^/PRICB :$200 PER YKAI^
..
Bad Habits of Horses,
uhonW
tCkil
IF •$•
Skosld ijalt hwrdlag ctMIe and go lullkMI1'dtffi.
My whol* to gander, Ss «ommo^t*X iroir,
Tho"tIs roMcnline somitime«*^Bgi8piinlsa »pw
It does not belong to a stockmiul bj".iaw,' V'
Yat atockinen all claim It whera'ver the/ go. r'
L:
There Is a growing ^enjtimsnt unong
cattlemen that the Chic&go.iiiarket wa*,
at least during the laet eeason, nnder
the control, of the great -.jcolriiigrouse
proprietors. With no acitRU cause what
ever, aud in the face oi'd^mlnlahed, re
ceipts, the pries would jpj down ln the
mort mysterious and r^oarkable: way.
The heavy buyers may nat ltav« pool^l
and had one or two do,r ail the' baying,
but they are not at all'Uke men who
wouldn't do such things.-
Stumbling is a disagreeable hahit that
destroys Uie legs and diminishes the
value of the horse. It is sometimes the
result of lew, dose stepping, lasy, care
less action. When the horse is roused
from his lethargy Into a faster pace, he
becomes surefooted and tree from dan-
V-',W
SI
'*'1 *wZ
KV,Tv~
v-
iv-fi
1
fi
OB* of the most perplexing habits of
horses is theprAetiieofstiying at objsttn^^'
lntheroad. It ls sometlm^ eanMd by 'J"
defective eye-sight, but'genenillT is the
effect of nsrrous: timidity, thrwi^i
exeltable temperament 'It is aj
ed by lmproper liandling wh«h7(
The driver, SMS top macb. tmto farc«
He punishes the horee &w vhying^ AjfS
what hs calls a good' whipping,
introduces new cans* of-, fear. Tbi
hone will be mora- alarmed and show
more resistance, to the _prq«p*ct of a
whipping thanhe dld to ths lTnaginary
object ofdanger^intheroad.Henee
b^ hablt is confirmed by atttther.
impossible to whlp teiraceiftef a
orto pound «onr«^'Intom»9,4ln_^_
and'gentle persnasfonarethsiliect weap
ons to break up liwpeniielba%3Ukbit«
8hy^ng,..at"inifticlnMy
..
Jear jhe willsoon 1
liarmless, and paa 'jf wittwat
alarm. Tile 1«b fs« extilbli«d"''t.^
driverrM4^|t^les8 aotie* tdnn {"MteF
sbying'bjr os&kgiWsh means^ tlie«oonei
It will be broken np Kindo«es,patienc«^^
and rseierane« will so modify the daa-'
A
geroos habit of shjing at to prevent it*' ».
endangering lib or Smb. Balking Sf"
refusing, to duwr on a load Is another
vicious habit, ^cMch Is aometimer^
bronght.^i {qr. Mky'drivers Averloadlng
W'Working tbe.^lunM with s&re should
•RL/.Whenthaai^inind habit.geU con
firmed, It is dlfficnlt to be removed from'
stubborn dispositions., It to anaggra^jg,*'
rating ha^lt that tries the patience o^#^
the driver to .the utmost extent, aad-'V^S
cleprleaWtlM valne ef the tiorse.. Any^ ^?.,
remedy that wiU take th^«oil#n habltp^|
tint of the biOky bmte would b«*'valna-*$
We cbntribution to human" knowledge?^
Any inyentlonthatwould ameliorate
vidon8 animal jmpeBsltlai is worth pra^-.jv
serrin^. Ifben the bona first refuses
draw, exacilna the liarans and jsee thU^.. iM
the collar ls adjusted to fit -tt»alwwiM«q^i.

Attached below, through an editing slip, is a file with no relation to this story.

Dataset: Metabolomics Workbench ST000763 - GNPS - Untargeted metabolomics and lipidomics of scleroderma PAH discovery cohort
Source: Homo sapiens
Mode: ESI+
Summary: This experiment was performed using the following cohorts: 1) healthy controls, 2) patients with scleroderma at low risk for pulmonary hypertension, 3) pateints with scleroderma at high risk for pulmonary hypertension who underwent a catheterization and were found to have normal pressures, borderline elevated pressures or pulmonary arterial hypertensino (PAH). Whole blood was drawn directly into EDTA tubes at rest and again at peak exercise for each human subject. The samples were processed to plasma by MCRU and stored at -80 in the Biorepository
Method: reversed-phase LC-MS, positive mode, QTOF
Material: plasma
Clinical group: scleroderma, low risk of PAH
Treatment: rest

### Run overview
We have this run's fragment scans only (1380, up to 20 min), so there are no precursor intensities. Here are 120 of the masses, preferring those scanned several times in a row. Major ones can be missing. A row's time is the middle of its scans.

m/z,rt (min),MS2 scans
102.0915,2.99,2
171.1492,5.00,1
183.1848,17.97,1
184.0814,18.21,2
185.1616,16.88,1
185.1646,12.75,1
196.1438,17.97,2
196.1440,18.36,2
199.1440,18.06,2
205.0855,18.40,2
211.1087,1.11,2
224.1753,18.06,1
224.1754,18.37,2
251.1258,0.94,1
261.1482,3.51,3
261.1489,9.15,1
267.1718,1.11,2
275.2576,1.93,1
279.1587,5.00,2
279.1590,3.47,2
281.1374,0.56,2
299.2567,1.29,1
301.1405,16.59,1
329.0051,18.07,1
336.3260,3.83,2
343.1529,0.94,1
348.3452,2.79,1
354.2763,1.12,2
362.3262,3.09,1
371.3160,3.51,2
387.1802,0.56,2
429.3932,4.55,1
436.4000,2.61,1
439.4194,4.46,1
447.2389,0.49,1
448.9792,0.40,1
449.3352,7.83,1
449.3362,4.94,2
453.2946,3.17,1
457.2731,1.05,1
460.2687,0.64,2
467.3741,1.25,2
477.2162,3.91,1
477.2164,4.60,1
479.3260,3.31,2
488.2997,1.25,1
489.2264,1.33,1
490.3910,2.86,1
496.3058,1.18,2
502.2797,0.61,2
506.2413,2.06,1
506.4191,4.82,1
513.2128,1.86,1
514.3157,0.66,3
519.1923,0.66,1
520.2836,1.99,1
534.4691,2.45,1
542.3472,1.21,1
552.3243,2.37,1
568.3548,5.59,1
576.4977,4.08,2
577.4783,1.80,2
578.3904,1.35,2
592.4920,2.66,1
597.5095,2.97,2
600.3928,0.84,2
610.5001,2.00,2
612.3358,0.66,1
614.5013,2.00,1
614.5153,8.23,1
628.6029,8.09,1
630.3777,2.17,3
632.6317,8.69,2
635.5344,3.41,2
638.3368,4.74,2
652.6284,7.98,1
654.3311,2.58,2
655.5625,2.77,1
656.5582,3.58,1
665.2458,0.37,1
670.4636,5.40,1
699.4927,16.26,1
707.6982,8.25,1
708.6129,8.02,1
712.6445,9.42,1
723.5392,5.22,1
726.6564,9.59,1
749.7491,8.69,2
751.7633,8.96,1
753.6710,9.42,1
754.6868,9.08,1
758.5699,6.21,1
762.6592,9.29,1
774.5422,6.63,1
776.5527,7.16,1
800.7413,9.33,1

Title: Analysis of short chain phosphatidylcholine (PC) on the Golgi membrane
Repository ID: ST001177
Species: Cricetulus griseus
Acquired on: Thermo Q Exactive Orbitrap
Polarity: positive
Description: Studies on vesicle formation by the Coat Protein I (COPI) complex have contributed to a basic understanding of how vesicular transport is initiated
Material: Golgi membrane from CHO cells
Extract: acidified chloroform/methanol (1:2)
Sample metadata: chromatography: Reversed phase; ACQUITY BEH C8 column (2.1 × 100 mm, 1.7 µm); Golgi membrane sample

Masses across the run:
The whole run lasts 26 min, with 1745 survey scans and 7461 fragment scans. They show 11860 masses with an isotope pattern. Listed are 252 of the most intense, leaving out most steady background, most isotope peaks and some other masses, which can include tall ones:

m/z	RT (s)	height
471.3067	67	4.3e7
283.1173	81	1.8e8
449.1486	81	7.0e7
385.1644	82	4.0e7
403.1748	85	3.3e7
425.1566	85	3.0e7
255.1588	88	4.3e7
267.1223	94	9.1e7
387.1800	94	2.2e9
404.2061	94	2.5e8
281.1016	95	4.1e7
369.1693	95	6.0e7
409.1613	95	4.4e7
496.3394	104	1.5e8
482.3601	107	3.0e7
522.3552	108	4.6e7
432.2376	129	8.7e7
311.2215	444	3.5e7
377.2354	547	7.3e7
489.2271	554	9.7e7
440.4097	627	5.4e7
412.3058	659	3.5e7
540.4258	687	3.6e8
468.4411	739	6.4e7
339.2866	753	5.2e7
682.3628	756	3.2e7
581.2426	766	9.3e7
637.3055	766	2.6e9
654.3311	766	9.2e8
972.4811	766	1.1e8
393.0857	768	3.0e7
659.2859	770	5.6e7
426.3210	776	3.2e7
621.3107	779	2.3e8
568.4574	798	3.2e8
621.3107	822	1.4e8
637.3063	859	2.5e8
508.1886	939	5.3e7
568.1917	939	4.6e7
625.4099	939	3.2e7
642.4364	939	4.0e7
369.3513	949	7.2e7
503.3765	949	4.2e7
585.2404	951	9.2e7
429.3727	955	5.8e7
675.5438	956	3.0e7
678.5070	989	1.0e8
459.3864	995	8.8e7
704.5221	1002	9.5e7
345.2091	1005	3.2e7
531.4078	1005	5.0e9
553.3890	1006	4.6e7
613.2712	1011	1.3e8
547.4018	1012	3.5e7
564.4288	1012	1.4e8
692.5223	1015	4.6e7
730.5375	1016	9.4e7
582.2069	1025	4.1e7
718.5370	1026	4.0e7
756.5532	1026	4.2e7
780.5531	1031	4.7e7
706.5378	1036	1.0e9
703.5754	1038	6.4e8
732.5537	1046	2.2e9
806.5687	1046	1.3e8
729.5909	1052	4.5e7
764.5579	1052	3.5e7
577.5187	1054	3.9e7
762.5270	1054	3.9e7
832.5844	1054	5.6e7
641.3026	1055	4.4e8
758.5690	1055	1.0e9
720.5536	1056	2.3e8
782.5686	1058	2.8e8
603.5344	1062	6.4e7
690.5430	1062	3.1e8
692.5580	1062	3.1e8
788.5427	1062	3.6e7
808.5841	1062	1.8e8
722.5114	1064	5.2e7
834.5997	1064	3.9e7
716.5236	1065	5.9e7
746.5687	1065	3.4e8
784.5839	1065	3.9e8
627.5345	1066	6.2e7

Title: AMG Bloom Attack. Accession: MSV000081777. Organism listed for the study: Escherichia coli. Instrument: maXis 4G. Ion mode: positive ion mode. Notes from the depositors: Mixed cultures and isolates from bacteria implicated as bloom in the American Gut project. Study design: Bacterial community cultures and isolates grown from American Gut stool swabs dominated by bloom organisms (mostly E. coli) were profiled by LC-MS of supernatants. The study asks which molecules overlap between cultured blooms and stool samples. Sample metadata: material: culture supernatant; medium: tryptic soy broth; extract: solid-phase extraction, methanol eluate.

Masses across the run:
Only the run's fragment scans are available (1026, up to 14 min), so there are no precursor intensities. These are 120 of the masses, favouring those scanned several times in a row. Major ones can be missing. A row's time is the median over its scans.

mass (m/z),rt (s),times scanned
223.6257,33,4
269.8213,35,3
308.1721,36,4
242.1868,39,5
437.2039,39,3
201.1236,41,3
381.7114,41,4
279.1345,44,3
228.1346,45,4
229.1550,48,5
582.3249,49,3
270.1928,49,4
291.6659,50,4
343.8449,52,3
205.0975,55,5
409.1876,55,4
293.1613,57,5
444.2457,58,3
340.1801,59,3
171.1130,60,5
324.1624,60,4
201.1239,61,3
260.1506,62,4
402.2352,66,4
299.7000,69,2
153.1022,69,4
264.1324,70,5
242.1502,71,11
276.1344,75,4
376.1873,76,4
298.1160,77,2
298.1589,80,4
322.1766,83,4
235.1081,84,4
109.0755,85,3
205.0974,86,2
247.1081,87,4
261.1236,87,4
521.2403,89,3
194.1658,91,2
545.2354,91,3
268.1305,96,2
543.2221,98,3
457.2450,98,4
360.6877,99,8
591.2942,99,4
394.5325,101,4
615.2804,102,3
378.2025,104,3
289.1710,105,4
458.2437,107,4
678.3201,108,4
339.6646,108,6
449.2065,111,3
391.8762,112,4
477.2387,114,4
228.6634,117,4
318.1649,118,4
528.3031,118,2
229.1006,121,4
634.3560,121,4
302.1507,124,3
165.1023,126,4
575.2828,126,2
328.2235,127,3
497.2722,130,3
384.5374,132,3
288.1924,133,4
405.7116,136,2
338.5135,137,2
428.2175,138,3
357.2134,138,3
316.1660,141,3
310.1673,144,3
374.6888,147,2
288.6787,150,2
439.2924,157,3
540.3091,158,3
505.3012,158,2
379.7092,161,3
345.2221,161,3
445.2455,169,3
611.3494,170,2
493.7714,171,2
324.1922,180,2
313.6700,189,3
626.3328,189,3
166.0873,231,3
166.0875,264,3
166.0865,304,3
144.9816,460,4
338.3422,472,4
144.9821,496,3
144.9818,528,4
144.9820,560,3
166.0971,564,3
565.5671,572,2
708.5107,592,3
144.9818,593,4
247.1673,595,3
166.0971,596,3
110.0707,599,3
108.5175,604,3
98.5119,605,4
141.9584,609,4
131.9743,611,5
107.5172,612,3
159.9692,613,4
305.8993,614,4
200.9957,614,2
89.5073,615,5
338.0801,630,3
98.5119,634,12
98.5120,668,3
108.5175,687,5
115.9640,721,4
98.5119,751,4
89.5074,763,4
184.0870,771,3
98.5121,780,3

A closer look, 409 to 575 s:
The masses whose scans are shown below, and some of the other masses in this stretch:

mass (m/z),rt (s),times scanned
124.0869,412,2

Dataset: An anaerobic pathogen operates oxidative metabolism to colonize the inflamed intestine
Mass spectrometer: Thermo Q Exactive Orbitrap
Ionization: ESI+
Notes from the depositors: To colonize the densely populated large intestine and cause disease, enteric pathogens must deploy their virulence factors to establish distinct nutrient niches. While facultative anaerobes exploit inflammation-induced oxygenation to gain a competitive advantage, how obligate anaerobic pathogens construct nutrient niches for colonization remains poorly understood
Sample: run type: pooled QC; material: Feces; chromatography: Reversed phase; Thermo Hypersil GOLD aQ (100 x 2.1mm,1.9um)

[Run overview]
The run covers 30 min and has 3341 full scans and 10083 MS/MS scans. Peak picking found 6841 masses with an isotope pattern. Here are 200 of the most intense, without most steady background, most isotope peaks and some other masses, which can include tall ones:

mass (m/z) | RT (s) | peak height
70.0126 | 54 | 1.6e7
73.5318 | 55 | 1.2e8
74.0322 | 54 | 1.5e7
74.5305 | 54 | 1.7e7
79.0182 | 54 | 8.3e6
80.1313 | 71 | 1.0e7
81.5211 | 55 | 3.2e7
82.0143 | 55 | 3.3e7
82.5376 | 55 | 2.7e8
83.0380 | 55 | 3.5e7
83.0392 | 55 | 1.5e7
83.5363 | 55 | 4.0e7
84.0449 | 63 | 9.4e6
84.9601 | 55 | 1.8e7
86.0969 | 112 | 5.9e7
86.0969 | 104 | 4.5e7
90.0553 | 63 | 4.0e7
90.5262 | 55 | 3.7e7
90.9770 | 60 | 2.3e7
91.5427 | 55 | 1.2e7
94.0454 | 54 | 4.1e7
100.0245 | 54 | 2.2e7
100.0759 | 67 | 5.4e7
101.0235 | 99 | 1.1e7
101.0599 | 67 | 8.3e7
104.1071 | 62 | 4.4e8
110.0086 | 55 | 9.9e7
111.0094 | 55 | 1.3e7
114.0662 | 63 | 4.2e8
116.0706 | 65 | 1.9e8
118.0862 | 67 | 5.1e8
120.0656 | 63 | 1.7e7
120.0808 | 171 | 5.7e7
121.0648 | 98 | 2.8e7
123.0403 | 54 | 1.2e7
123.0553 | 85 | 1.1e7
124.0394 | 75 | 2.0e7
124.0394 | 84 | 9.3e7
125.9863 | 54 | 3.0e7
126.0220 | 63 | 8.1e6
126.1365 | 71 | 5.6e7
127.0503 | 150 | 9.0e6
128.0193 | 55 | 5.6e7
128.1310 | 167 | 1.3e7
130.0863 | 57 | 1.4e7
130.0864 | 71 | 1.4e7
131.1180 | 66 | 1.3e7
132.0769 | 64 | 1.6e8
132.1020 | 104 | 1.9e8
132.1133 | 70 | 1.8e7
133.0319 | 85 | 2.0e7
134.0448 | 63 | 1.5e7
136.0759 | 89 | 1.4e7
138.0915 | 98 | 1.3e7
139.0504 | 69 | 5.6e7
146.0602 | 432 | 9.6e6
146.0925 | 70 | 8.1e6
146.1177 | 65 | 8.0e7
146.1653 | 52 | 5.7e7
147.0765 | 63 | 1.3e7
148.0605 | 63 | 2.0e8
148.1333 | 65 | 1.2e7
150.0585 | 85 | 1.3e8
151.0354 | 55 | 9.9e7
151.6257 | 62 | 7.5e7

anilothsr parts otthe body an a^Jeas^s^M-.
the hamea. Fat'the animal
the nedcandh* will ofton respond totb»j^£'
aeeond oaQ to go, and wwjtf^odly^ij
through the day. If he should:^wl8»orn^ J:
ly refuse to start, take him. flnt 1&»_.
shafts and strap np one ton leg., Whirl
him round on three legs for a AOrt time,
and then jhiteh up,and cwtmdbd liim to
go. He«eld(mt refosea after t|ls kind of
training. A tew leasonsof ti&»tind,jaE
throwing him, upon the Rwey'ijystem,
every. time le telks, will «o#n^ke the,J
sallen
the habit of balking.
Wlien the habit is caused by indo-
ger.
Ience, the whip or spur may prove a rem
edy. If the habit springs from lameness
or weakness of the lege/ they must be
restored to soundness to remove the
canse. When the erase of stumbling:
proceeds from an imperfect construction
of the thouldara, It is a natural deformi
ty that cannot be removed by artificial
means. .Upright shoulders and straight
pasterns will cause stumbling. Check
ing up the head may throw the center of
gravity back from the shoulders,snd
give the horse balance of power to recov
er from the trip, and prevent the whole
weight of the body falling upon the
knees.—{National L. 8. Journal.
To Become a Thorounbred Cowboy.,' -j
Begin as early in life as possible, bat/
unless you possess plenty of 'sand," a
east iron constitution, "spring steel"
bones and "ball" joints, copper "insldes1'
-with solid rubbsr concussion pads, and a
skin like rawhide, then give up your
"cow punching" aspirations and-: choose
a gentler occupation.
That is the whole thing, in a nutshell,
as lt were, and if you do&Y"sal>e," read
it over till you do. If you 'ere 'so'tlsfieil
that you have the prerequisites,' "tirofle
Jleney win come with tractioe.—pSx.:.
~i
FTTNNIEtJ.
Nurse—Come WilUe, dldnt yos 'lteu^
your mother tell yon to «ome right into
the house?
WilUe—Stop 'minding tna ot lt 'Pa
twying to fordet It
It is said thatabeeeanpulimoreln
proportion to ltoeize than a horse. W«
don't know as to that, but Ihey are quite
powerful when they back np to you and
push. t/H
Excitea Individual—See here Mr.
Bangs, yon area scoundrel of the first
water. When I bought that hoise I sup^
posed I was gettlng a good somid ani
mal, but he's spavined and Blind, and
got the heavek Row, I want to know
vhat you'ra going to do about ttf ..'
Banga—6iiiinthlng ought J?_h aea*.
Kxcltod inflividoal
-Well, should say
then had.
Bang*—Well, after pmyer-meeting Til I
g've yoa the name of* good veterinary
^'1